A few days before Christmas, Steve Carell and Robert Zemeckis will unveil Welcome to Marwen. Newcomers to the story are likely drawn to the trailers’ colorful blend of explosive action and Steve Carell’s inimitable everyman routine. Sure, it’s endearing, but it’s only half the story.
In April of 2000, Mark Hogancamp found himself accosted and savagely beaten by a group of men outside his local bar in Kingston, New York. He spent nine days in a coma and woke up with near-total amnesia. Hogancamp spent several months in rehab, relearning to take care of himself until the state stopped payments. With that, Hogancamp found himself back at home, left to his own devices.
Unable to hold down a consistent job or drive a car, Hogancamp chose to channel his rehab into a 1:6 scale model World War II village. As he rebuilt his motor skills on
The whole story was captured in a riveting 2010 documentary called Marwencol, after the name of Hogancamp’s fictional village. As the doc unravels, it becomes clear that Hogancamp — known, then, as the town drunk — was assaulted by a mixed-race group of men after confessing that he enjoyed wearing women’s shoes. In addressing Hogancamp’s innate desires, Marwencol becomes, not a revenge tale, but a story about the beauty and power of self-acceptance.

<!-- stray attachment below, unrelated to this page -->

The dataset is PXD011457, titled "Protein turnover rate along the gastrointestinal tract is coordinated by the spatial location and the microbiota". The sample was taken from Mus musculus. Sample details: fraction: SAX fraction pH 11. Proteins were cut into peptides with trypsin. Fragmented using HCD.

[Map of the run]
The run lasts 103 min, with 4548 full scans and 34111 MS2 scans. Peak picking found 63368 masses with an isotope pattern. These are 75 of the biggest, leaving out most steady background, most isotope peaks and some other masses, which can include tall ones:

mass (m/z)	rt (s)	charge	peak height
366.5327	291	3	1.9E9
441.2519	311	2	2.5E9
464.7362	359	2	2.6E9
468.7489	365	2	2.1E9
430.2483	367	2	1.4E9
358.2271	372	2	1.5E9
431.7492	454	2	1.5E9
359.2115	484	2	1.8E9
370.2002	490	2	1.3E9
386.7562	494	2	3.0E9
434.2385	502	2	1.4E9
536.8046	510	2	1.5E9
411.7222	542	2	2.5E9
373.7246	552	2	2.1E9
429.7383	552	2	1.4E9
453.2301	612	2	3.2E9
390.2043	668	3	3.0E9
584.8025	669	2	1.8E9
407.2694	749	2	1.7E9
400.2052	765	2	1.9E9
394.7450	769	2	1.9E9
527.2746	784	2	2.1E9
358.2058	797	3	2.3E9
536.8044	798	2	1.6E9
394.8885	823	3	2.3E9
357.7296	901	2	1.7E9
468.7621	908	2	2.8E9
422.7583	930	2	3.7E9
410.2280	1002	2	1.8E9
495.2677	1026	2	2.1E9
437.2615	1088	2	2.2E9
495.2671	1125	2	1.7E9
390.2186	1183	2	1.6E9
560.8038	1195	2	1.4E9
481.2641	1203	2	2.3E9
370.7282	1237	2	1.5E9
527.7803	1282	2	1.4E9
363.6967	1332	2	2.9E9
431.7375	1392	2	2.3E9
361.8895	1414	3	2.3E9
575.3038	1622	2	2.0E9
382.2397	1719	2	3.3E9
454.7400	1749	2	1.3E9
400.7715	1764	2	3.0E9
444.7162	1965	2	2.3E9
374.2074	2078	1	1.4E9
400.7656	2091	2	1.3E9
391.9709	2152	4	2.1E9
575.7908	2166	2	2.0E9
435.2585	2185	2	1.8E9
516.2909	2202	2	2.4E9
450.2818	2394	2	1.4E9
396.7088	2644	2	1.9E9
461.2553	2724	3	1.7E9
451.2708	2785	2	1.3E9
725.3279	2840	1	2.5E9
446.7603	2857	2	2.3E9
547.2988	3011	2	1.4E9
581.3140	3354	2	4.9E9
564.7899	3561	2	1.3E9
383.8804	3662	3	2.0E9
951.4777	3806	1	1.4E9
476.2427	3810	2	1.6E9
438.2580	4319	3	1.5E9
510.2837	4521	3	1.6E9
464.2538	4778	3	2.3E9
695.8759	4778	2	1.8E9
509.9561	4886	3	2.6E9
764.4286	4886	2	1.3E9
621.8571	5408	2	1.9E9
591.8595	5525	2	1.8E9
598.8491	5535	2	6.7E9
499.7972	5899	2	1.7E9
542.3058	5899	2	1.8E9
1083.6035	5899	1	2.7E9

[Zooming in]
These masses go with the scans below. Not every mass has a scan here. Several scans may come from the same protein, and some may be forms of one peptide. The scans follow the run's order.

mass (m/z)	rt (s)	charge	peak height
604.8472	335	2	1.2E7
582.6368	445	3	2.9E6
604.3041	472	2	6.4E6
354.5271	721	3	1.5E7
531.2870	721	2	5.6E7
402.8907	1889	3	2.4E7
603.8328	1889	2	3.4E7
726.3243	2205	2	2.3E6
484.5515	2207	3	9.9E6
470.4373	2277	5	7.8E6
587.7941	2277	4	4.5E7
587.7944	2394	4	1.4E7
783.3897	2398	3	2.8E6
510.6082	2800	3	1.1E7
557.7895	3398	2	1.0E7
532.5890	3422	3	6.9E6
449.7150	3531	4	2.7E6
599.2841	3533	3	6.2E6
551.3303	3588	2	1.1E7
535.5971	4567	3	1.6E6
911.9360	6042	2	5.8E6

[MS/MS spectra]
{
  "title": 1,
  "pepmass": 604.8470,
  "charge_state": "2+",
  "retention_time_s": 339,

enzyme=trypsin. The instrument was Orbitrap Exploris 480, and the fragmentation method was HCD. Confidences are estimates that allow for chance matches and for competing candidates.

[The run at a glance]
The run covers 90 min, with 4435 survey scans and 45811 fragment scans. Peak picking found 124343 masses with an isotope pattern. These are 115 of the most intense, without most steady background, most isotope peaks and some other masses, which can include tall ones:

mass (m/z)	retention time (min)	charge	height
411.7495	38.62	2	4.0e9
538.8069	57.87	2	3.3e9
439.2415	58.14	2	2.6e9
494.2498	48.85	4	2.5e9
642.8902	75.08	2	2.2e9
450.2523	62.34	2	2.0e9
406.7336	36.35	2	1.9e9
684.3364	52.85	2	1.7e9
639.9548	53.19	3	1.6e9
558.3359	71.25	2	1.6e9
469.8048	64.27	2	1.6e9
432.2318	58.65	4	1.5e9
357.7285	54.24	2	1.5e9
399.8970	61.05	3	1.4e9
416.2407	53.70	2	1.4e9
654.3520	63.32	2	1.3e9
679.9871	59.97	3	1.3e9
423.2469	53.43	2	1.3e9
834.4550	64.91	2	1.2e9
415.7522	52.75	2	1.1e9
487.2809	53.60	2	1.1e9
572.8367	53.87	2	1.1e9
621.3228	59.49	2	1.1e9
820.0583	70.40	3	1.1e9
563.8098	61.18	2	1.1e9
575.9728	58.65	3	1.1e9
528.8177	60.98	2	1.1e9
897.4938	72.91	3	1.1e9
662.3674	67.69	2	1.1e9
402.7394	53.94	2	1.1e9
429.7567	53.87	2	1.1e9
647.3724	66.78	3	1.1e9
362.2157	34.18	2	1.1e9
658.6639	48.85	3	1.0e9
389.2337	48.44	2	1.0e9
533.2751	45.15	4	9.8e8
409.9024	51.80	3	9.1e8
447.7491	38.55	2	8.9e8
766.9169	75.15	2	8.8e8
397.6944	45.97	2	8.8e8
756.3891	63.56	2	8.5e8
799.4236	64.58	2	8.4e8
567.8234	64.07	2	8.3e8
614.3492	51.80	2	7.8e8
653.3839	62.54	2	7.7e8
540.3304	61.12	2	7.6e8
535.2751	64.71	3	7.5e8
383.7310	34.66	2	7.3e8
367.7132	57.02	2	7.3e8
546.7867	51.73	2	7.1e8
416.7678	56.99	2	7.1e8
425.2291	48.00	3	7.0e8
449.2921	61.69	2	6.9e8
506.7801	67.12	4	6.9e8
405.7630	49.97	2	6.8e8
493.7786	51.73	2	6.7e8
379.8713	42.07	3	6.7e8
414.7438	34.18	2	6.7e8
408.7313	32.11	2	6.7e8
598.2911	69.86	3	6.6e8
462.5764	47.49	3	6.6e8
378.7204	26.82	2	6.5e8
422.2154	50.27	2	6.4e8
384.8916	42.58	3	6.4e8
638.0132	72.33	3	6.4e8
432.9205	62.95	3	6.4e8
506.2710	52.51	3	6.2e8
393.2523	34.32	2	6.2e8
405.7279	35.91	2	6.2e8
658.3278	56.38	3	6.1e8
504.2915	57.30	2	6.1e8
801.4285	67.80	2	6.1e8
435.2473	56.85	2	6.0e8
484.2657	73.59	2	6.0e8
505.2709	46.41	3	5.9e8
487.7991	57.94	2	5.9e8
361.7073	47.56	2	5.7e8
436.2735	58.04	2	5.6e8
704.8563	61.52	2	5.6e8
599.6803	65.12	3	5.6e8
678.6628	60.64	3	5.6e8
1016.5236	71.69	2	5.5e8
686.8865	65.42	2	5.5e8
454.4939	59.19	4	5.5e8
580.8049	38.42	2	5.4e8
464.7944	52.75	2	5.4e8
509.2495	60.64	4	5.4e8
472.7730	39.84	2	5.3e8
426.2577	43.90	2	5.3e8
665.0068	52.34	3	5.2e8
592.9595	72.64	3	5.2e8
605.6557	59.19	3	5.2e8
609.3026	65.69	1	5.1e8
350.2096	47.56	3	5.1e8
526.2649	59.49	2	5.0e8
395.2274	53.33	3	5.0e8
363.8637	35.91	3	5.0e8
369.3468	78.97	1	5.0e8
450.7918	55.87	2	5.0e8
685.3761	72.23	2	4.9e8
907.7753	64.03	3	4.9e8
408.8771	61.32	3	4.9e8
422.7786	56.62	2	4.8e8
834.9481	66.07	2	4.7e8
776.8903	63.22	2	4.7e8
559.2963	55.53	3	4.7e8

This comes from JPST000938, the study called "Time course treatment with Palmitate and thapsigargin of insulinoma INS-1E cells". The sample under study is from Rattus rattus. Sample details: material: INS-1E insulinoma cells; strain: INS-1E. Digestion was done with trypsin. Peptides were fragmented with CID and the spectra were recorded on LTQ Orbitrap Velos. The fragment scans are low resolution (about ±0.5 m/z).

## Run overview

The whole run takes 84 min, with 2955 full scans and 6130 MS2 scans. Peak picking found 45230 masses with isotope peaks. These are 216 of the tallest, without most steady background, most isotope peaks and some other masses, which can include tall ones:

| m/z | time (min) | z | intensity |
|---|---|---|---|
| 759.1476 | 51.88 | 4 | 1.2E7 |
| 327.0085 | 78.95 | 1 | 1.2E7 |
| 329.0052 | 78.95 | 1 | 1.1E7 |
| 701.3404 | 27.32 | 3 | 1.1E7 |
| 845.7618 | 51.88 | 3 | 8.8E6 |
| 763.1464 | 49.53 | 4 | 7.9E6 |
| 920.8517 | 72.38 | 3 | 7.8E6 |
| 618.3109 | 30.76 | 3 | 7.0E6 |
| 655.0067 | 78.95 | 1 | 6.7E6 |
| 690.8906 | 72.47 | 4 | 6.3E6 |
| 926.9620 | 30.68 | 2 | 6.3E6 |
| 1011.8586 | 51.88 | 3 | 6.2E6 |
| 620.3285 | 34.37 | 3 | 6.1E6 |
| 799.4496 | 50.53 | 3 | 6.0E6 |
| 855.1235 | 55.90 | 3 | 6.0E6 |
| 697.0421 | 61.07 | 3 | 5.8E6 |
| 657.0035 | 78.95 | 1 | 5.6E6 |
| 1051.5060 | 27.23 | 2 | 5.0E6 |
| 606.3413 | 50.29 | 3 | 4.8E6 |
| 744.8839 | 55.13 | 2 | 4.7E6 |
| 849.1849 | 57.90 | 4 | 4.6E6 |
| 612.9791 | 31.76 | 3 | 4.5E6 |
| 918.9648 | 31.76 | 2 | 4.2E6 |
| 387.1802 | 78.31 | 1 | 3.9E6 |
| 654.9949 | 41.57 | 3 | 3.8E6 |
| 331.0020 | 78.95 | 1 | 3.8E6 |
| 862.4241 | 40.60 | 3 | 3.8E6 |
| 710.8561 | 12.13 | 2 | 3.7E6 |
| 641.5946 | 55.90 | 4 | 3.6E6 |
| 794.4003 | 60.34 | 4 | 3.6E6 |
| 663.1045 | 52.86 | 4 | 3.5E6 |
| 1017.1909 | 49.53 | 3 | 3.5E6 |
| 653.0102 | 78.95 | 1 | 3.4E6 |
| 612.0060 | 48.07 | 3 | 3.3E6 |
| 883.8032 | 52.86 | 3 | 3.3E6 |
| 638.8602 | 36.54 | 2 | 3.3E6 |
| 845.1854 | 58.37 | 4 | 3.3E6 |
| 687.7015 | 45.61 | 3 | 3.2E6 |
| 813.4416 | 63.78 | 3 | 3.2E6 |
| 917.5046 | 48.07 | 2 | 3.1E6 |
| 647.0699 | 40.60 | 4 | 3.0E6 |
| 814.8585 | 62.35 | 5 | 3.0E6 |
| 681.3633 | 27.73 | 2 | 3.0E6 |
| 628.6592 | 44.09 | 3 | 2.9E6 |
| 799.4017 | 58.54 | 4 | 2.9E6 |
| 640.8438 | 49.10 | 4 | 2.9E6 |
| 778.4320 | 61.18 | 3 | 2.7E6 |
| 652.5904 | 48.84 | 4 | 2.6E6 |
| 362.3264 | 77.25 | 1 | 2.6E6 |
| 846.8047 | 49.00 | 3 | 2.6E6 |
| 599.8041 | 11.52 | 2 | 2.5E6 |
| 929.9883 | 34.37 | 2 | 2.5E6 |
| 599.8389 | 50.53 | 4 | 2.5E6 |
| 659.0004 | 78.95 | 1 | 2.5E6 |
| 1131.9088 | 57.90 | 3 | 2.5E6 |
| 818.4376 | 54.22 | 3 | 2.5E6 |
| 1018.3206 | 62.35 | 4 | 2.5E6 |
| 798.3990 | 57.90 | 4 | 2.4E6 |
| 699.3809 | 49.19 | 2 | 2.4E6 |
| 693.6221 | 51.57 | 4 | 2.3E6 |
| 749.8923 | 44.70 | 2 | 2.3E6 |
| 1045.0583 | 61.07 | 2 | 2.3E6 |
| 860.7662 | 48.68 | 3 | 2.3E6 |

To see that layer of complexity seemingly homogenized into a sugary-sweet Christmas flick is a bummer. The multi-racial gang of people has been turned into a bunch of neo-Nazis, and there’s nary a mention of Mark Hogancamp’s proclivities in the trailer. The movie looks like fun, sure, because of stuff like this:
But to eliminate a crucial aspect of the real-life story in favor of hitting the same-old “inspiring” movie notes seems like a waste. Then, this morning’s clips came out, and nestled among the various bits and bobs was this little gem.
If you stop the scene at the 33-second mark, you’ll find Steve Carell peering into his intricately-detailed diorama. Front and center in the shot is Hogancamp’s doppelganger, tough guy soldier Hogie.
And Hogie is sporting some very tall stilettos. It’s a small nugget, but it just might be enough. In fact, you could argue that by sublimating the more risqué aspects of the story, Robert Zemeckis is about to trick millions of families into spending Christmas rooting for a dude who likes wearing women’s clothing. Now, how much fun would that be?
Fans of the 2010 documentary Marwencol may have something to look forward to in Robert Zemeckis’ big-budget adaptation of Mark Hogancamp’s tragic story when Welcome to Marwen hits theaters on December 21.